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Martin Luther’s 7 Characteristics of the Church

W. Robert Godfrey: The Word “First, the holy Christian people are recognized by their possession of the holy word of God.” Martin Luther always returned to the foundational importance of the Scriptures and the gospel in his approach to any doctrinal question. The church must have and cherish the revelation of God. “And even if there were no other sign than this alone, it would still suffice to prove that a Christian, holy people must exist there, for God’s word cannot be without God’s people, and conversely, God’s people cannot be without God’s word.” Baptism “Second, God’s people or the Christian holy people are recognized by the holy sacrament of baptism, wherever it is taught, believed, and administered correctly according to Christ’s ordinance.” The church possessed and administered the sacrament of baptism as taught in the Bible, a visible expression of the gospel. The Lord’s Supper “Third, God’s people, or Christian holy people, are recognized by the holy sacrament of the altar, wherever it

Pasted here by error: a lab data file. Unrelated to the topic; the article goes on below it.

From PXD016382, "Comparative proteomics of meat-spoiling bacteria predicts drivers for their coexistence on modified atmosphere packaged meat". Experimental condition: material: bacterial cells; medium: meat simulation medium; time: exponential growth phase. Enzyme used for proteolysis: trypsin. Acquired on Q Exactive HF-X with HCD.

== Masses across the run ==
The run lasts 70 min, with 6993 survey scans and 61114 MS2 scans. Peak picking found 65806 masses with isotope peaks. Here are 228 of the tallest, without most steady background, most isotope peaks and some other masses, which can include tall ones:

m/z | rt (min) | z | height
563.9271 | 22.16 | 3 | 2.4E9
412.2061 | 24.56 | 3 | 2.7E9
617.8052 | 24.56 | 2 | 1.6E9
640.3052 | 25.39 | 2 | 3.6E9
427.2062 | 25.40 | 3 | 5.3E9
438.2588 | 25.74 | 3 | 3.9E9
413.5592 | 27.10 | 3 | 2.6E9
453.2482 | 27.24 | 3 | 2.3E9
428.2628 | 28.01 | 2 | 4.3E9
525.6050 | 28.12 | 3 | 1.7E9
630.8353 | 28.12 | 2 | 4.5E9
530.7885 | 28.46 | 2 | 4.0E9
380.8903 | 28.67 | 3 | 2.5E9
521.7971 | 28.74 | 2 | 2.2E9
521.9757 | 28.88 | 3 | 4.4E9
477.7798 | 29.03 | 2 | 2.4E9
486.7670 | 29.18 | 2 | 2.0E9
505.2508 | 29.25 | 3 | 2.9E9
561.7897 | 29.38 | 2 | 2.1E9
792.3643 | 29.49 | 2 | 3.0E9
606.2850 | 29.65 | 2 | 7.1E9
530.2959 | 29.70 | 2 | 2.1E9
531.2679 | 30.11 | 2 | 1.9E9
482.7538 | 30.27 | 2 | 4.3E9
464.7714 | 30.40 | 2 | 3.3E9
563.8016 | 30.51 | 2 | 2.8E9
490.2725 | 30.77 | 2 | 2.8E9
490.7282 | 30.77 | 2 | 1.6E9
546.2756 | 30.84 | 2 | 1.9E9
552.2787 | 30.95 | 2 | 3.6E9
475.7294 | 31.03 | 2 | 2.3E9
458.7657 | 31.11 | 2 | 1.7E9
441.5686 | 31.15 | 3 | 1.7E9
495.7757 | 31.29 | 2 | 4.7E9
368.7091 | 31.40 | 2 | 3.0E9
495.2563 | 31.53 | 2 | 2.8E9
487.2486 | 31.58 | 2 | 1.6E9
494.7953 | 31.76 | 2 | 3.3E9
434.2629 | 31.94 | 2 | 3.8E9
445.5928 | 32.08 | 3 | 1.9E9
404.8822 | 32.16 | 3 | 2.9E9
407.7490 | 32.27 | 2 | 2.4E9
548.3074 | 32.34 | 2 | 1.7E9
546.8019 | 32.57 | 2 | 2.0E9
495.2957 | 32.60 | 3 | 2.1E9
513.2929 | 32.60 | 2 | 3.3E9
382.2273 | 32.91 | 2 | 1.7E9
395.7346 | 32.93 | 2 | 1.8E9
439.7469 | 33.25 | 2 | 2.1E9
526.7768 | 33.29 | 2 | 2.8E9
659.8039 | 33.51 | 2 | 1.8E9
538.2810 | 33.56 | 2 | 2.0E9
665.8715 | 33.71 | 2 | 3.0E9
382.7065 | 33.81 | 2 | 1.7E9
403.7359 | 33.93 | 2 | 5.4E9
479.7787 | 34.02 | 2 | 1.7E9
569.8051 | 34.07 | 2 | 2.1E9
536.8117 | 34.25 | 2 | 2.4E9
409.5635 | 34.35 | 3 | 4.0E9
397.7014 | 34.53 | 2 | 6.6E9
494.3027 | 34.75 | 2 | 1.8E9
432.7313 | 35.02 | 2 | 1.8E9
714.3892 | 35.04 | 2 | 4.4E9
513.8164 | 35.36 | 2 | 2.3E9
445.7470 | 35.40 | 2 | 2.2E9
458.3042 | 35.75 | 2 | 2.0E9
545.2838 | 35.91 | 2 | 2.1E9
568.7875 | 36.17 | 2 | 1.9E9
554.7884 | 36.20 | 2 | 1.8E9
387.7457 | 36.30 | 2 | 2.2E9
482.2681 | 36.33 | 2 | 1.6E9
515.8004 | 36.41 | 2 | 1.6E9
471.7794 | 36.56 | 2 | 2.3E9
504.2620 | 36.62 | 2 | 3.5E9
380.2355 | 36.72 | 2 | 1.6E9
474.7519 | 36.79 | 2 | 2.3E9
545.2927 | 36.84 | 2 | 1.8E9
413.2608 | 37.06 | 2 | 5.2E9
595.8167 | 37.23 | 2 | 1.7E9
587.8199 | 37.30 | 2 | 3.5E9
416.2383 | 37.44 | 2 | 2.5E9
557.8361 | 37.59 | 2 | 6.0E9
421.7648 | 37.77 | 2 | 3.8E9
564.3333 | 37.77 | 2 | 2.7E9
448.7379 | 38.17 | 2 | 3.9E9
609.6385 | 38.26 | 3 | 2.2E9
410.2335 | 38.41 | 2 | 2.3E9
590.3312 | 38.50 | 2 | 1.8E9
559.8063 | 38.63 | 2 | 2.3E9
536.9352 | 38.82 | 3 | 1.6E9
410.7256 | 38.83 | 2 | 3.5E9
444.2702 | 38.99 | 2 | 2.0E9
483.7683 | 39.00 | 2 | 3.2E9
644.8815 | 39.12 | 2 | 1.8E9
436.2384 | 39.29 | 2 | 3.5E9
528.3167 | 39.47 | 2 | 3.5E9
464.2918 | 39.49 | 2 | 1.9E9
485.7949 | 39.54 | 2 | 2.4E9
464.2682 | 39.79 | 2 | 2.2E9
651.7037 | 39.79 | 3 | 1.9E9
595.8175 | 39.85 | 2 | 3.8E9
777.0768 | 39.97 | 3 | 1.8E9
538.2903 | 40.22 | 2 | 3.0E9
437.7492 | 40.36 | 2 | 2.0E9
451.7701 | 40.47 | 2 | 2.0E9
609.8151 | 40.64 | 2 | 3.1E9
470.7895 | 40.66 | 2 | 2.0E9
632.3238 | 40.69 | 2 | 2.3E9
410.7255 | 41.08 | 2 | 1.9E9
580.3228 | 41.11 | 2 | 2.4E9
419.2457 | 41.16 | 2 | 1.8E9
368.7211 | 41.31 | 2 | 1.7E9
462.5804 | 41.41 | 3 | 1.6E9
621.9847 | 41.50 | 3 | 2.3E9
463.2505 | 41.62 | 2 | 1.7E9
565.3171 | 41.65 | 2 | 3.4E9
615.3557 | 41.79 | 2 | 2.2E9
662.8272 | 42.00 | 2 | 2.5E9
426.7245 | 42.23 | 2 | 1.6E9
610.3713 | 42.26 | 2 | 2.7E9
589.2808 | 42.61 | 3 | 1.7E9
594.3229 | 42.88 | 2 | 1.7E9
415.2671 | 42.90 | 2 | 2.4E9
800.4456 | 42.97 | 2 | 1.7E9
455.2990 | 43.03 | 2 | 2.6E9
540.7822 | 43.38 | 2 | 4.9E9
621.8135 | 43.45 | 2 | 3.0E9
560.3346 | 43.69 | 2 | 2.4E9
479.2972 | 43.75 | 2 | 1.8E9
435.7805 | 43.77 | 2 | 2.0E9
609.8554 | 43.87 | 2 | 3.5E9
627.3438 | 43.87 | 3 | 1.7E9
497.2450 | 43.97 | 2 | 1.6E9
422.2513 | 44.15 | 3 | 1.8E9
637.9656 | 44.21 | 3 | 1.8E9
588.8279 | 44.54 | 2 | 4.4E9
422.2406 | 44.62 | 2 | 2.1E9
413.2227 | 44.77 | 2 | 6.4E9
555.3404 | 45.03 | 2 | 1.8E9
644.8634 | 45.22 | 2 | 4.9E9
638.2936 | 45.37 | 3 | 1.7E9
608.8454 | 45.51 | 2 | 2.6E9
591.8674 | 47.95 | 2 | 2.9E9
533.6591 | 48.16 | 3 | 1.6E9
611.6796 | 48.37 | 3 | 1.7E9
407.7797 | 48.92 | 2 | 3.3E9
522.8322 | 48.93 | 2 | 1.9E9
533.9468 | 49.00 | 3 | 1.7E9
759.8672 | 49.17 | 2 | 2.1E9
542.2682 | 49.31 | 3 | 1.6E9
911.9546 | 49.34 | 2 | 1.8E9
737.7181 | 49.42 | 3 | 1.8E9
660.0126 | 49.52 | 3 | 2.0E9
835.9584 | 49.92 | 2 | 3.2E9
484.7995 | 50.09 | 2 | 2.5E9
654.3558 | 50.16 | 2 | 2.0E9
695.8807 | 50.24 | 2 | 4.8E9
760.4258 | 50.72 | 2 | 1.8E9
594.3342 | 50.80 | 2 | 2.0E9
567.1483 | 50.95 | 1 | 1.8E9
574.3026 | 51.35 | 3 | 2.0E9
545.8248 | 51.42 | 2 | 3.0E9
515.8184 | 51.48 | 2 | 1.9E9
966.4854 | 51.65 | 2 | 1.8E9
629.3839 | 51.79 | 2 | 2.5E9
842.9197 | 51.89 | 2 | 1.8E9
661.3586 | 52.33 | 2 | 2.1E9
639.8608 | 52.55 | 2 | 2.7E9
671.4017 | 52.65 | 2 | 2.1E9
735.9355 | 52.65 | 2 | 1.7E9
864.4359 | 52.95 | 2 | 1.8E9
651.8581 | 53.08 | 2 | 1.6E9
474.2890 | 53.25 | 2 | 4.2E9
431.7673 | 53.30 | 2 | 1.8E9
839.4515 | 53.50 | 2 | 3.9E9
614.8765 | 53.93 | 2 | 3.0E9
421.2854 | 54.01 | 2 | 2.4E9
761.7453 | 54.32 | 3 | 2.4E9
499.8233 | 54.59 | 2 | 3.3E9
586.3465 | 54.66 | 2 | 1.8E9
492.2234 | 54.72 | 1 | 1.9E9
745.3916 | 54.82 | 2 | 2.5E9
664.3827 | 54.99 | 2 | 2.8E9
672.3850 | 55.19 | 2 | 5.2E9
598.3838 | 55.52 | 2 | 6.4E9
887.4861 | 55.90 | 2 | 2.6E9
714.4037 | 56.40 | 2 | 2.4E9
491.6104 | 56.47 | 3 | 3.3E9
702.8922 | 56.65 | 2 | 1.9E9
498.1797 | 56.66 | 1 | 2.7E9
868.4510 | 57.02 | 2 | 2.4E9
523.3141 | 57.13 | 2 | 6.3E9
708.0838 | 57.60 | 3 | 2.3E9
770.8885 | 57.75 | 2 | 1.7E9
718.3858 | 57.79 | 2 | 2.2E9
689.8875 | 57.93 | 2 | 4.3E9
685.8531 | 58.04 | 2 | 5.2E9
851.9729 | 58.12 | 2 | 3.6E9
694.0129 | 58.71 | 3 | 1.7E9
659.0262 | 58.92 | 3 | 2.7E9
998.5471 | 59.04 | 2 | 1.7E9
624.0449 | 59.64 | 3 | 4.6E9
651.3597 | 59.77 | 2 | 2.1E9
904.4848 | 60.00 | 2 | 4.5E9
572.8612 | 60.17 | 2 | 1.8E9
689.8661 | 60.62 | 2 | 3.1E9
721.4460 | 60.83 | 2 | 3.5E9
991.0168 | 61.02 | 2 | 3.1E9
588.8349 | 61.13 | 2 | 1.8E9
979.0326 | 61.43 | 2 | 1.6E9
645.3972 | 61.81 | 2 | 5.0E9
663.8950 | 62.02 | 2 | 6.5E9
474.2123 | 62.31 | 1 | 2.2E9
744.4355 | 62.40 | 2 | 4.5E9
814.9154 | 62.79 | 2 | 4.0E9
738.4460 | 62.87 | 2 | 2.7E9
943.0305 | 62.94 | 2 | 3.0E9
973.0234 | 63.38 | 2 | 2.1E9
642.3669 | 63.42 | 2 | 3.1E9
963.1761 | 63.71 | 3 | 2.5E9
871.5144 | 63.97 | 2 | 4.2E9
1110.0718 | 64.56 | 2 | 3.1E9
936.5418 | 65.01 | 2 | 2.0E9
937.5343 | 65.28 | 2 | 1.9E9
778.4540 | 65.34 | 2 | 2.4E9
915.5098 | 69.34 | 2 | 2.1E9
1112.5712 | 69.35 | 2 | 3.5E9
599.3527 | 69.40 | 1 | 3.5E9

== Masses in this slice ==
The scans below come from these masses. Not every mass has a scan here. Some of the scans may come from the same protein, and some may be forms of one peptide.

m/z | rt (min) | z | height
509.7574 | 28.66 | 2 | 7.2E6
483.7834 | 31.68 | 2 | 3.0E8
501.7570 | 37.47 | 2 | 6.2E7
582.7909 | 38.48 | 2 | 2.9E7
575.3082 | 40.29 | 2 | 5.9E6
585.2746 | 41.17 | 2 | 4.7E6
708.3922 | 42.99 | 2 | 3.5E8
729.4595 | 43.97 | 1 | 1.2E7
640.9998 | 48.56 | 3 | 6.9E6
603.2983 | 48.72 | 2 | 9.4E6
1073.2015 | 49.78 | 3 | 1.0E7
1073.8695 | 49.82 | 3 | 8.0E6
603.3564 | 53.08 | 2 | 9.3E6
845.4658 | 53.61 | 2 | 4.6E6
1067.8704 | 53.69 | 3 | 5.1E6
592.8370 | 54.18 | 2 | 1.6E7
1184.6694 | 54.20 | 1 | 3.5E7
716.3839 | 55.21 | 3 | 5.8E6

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Power of the Gospel

Darin Smith: Where is the power for the church today? Clearly, if this month proves anything, it proves that it does not find its power in politics. We must discard the budding belief that power politics are what it is all about.  I’ve been reminded lately that politics and political parties aren’t where Christ-followers look for hope. Instead, I am thankful that we have an all-sovereign, all-powerful King to find hope in times such as these. Romans 1:16 says that “it is the power of God for salvation to everyone who believes.” Practically, in today’s modern church landscape, what does this means for us if politics aren’t the answer? Here are nine brief reminders for us: 1. We need to stop trying to make the Gospel relevant—it’s always relevant. To center on and proclaim the Gospel is to be as relevant and powerful as the apostolic early church (Rom. 1:4). The Gospel doesn’t need you. The Gospel doesn’t need bright